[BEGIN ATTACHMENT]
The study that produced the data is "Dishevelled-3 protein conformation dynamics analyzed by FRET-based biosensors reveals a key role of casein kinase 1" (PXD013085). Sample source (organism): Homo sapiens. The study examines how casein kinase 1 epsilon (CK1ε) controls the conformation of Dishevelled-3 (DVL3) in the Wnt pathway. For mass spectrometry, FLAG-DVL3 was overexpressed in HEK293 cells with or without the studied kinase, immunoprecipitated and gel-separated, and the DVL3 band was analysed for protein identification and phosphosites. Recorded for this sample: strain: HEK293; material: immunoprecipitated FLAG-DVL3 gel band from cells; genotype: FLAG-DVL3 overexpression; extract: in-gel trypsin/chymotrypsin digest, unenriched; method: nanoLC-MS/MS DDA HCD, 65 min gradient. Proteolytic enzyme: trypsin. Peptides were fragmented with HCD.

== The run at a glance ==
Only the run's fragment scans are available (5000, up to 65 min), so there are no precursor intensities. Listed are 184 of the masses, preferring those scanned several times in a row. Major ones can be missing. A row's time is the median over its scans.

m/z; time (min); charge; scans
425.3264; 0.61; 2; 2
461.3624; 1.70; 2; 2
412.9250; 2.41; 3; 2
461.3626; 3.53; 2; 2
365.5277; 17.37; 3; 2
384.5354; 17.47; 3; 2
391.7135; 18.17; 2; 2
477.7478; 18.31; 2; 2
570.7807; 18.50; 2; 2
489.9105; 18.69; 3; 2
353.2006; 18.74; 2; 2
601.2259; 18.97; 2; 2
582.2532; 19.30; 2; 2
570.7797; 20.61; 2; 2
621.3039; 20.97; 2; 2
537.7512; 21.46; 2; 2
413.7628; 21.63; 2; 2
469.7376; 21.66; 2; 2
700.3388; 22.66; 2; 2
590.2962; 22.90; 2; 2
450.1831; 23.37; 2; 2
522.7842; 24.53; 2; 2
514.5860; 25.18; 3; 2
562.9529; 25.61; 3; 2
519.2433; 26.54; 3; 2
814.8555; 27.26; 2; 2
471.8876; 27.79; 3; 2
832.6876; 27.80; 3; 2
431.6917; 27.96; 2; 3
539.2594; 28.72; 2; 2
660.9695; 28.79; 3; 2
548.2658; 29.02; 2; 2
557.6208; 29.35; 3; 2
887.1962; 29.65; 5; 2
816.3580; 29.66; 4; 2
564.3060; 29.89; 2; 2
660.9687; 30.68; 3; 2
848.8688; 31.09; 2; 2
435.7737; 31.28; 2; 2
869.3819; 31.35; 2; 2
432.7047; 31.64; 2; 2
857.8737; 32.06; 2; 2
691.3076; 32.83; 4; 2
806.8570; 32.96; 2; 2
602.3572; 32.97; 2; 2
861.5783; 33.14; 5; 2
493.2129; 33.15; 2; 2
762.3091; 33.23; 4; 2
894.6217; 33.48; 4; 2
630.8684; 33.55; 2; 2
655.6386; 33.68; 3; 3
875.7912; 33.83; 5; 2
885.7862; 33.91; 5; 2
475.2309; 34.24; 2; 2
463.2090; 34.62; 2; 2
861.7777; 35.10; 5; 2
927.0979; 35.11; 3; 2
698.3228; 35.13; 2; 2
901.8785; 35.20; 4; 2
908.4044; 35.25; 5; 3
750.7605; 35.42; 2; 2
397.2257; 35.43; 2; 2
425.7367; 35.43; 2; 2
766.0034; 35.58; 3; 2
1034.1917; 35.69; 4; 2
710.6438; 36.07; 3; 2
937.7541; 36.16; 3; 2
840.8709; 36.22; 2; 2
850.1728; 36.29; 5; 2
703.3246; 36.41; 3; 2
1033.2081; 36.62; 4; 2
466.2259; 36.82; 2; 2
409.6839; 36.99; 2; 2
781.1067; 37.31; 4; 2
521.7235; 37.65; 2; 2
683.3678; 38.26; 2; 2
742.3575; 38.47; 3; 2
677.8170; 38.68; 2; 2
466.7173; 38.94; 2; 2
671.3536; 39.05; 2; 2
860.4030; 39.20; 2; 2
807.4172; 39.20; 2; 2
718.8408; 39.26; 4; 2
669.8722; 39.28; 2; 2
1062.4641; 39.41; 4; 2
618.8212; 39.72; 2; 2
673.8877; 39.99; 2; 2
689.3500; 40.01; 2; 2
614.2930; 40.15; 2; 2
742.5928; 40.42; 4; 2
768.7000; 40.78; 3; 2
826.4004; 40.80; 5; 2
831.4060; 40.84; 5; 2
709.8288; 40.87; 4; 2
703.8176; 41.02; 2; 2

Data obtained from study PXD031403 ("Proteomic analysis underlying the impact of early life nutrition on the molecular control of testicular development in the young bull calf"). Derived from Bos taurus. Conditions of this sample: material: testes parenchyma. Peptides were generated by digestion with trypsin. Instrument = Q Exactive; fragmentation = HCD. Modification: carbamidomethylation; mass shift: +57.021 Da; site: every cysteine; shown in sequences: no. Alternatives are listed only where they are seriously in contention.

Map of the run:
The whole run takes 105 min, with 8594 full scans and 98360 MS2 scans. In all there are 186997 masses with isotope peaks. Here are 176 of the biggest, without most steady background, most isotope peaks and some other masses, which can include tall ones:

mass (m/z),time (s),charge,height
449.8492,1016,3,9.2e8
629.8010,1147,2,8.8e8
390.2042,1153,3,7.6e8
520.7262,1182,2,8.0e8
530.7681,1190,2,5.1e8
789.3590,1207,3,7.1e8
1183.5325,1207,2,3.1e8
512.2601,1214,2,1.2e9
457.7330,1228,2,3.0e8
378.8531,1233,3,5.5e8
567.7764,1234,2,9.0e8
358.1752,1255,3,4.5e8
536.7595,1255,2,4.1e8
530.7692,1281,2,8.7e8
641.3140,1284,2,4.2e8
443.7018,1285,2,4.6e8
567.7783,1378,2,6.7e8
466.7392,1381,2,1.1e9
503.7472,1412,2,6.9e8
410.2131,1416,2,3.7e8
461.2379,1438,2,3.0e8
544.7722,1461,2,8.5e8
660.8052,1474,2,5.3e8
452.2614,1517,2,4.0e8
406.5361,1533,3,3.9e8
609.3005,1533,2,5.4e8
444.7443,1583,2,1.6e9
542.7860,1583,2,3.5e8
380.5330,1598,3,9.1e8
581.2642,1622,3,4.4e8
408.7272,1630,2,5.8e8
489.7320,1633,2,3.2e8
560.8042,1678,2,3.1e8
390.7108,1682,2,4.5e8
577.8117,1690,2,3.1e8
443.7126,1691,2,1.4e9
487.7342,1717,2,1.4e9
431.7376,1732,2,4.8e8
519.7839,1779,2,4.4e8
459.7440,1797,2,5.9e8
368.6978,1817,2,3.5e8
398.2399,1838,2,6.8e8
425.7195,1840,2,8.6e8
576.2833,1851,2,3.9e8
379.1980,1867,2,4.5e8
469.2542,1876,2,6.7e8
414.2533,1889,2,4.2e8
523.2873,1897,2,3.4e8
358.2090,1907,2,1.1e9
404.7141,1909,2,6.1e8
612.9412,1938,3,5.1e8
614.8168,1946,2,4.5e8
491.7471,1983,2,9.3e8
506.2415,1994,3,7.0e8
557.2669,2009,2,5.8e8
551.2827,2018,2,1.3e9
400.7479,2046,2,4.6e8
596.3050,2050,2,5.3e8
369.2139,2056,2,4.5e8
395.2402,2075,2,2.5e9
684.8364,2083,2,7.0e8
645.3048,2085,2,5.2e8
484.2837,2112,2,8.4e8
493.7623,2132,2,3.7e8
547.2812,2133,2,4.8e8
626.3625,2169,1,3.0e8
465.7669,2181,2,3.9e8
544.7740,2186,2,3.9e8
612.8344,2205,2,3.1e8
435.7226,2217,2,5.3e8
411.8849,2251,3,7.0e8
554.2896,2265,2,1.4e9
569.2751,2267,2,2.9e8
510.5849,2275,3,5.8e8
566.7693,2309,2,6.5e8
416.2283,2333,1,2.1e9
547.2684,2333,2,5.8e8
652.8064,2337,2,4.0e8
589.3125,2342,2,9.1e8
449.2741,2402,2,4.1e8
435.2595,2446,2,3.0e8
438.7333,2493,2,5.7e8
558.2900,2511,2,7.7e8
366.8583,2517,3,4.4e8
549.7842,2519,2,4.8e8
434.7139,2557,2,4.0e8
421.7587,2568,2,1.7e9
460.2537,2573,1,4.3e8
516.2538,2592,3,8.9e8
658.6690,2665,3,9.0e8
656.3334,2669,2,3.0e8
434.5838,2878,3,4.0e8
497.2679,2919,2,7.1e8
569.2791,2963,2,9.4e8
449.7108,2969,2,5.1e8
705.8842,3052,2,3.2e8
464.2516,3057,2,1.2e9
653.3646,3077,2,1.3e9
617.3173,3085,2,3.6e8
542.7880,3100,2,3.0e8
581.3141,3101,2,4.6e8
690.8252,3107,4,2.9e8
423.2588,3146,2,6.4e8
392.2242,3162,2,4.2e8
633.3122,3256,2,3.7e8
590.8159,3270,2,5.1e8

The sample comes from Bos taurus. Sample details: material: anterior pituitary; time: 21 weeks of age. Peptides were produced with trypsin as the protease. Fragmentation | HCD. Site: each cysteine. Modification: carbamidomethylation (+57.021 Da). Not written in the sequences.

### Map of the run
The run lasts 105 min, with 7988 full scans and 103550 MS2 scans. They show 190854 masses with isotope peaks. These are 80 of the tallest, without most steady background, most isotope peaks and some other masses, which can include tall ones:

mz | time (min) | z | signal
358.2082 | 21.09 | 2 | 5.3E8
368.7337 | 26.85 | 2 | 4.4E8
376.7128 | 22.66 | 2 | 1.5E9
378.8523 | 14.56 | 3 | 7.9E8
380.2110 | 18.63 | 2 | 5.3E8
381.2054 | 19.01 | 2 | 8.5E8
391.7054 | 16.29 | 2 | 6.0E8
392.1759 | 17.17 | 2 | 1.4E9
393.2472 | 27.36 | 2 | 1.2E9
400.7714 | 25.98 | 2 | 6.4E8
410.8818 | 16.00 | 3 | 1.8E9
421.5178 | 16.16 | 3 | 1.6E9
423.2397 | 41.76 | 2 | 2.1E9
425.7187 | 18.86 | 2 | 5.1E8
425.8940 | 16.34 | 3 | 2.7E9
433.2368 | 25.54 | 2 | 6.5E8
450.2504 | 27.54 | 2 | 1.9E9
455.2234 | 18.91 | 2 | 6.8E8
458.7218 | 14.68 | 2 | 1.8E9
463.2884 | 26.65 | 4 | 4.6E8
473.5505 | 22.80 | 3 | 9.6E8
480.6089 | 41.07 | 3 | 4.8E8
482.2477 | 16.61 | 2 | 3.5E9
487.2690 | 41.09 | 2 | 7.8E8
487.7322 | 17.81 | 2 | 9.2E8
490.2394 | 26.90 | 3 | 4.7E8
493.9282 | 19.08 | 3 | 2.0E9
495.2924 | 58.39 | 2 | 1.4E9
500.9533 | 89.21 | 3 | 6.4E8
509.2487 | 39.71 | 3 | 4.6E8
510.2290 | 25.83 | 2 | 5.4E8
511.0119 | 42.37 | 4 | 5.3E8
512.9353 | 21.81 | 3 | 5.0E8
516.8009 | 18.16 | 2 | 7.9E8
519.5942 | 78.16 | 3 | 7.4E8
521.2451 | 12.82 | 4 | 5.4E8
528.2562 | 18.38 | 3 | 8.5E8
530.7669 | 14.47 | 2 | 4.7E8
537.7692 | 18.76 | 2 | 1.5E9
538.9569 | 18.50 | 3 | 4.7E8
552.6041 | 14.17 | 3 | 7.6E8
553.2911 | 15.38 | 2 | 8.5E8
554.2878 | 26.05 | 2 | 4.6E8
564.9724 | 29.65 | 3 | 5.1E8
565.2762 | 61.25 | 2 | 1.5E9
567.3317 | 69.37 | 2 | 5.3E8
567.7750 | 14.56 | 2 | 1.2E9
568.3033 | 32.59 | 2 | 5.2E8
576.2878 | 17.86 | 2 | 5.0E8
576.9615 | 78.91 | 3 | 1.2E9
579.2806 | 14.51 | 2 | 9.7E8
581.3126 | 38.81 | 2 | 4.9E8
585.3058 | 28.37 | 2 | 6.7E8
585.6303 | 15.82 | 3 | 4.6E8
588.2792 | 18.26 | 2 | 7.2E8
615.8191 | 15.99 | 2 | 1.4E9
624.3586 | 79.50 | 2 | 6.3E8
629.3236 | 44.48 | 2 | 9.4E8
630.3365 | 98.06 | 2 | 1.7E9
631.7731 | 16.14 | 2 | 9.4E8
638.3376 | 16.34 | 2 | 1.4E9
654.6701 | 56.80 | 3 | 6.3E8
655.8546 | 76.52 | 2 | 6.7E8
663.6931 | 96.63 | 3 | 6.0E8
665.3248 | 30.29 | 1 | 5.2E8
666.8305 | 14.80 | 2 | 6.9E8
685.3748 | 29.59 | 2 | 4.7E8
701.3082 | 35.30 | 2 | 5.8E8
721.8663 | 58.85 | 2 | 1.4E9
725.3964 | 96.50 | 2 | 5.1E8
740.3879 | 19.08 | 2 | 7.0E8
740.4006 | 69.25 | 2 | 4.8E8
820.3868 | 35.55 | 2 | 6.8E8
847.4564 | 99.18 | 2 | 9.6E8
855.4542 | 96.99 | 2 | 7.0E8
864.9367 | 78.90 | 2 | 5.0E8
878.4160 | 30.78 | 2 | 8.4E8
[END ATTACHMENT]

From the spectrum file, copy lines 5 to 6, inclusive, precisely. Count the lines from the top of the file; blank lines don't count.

425.3264; 0.61; 2; 2
461.3624; 1.70; 2; 2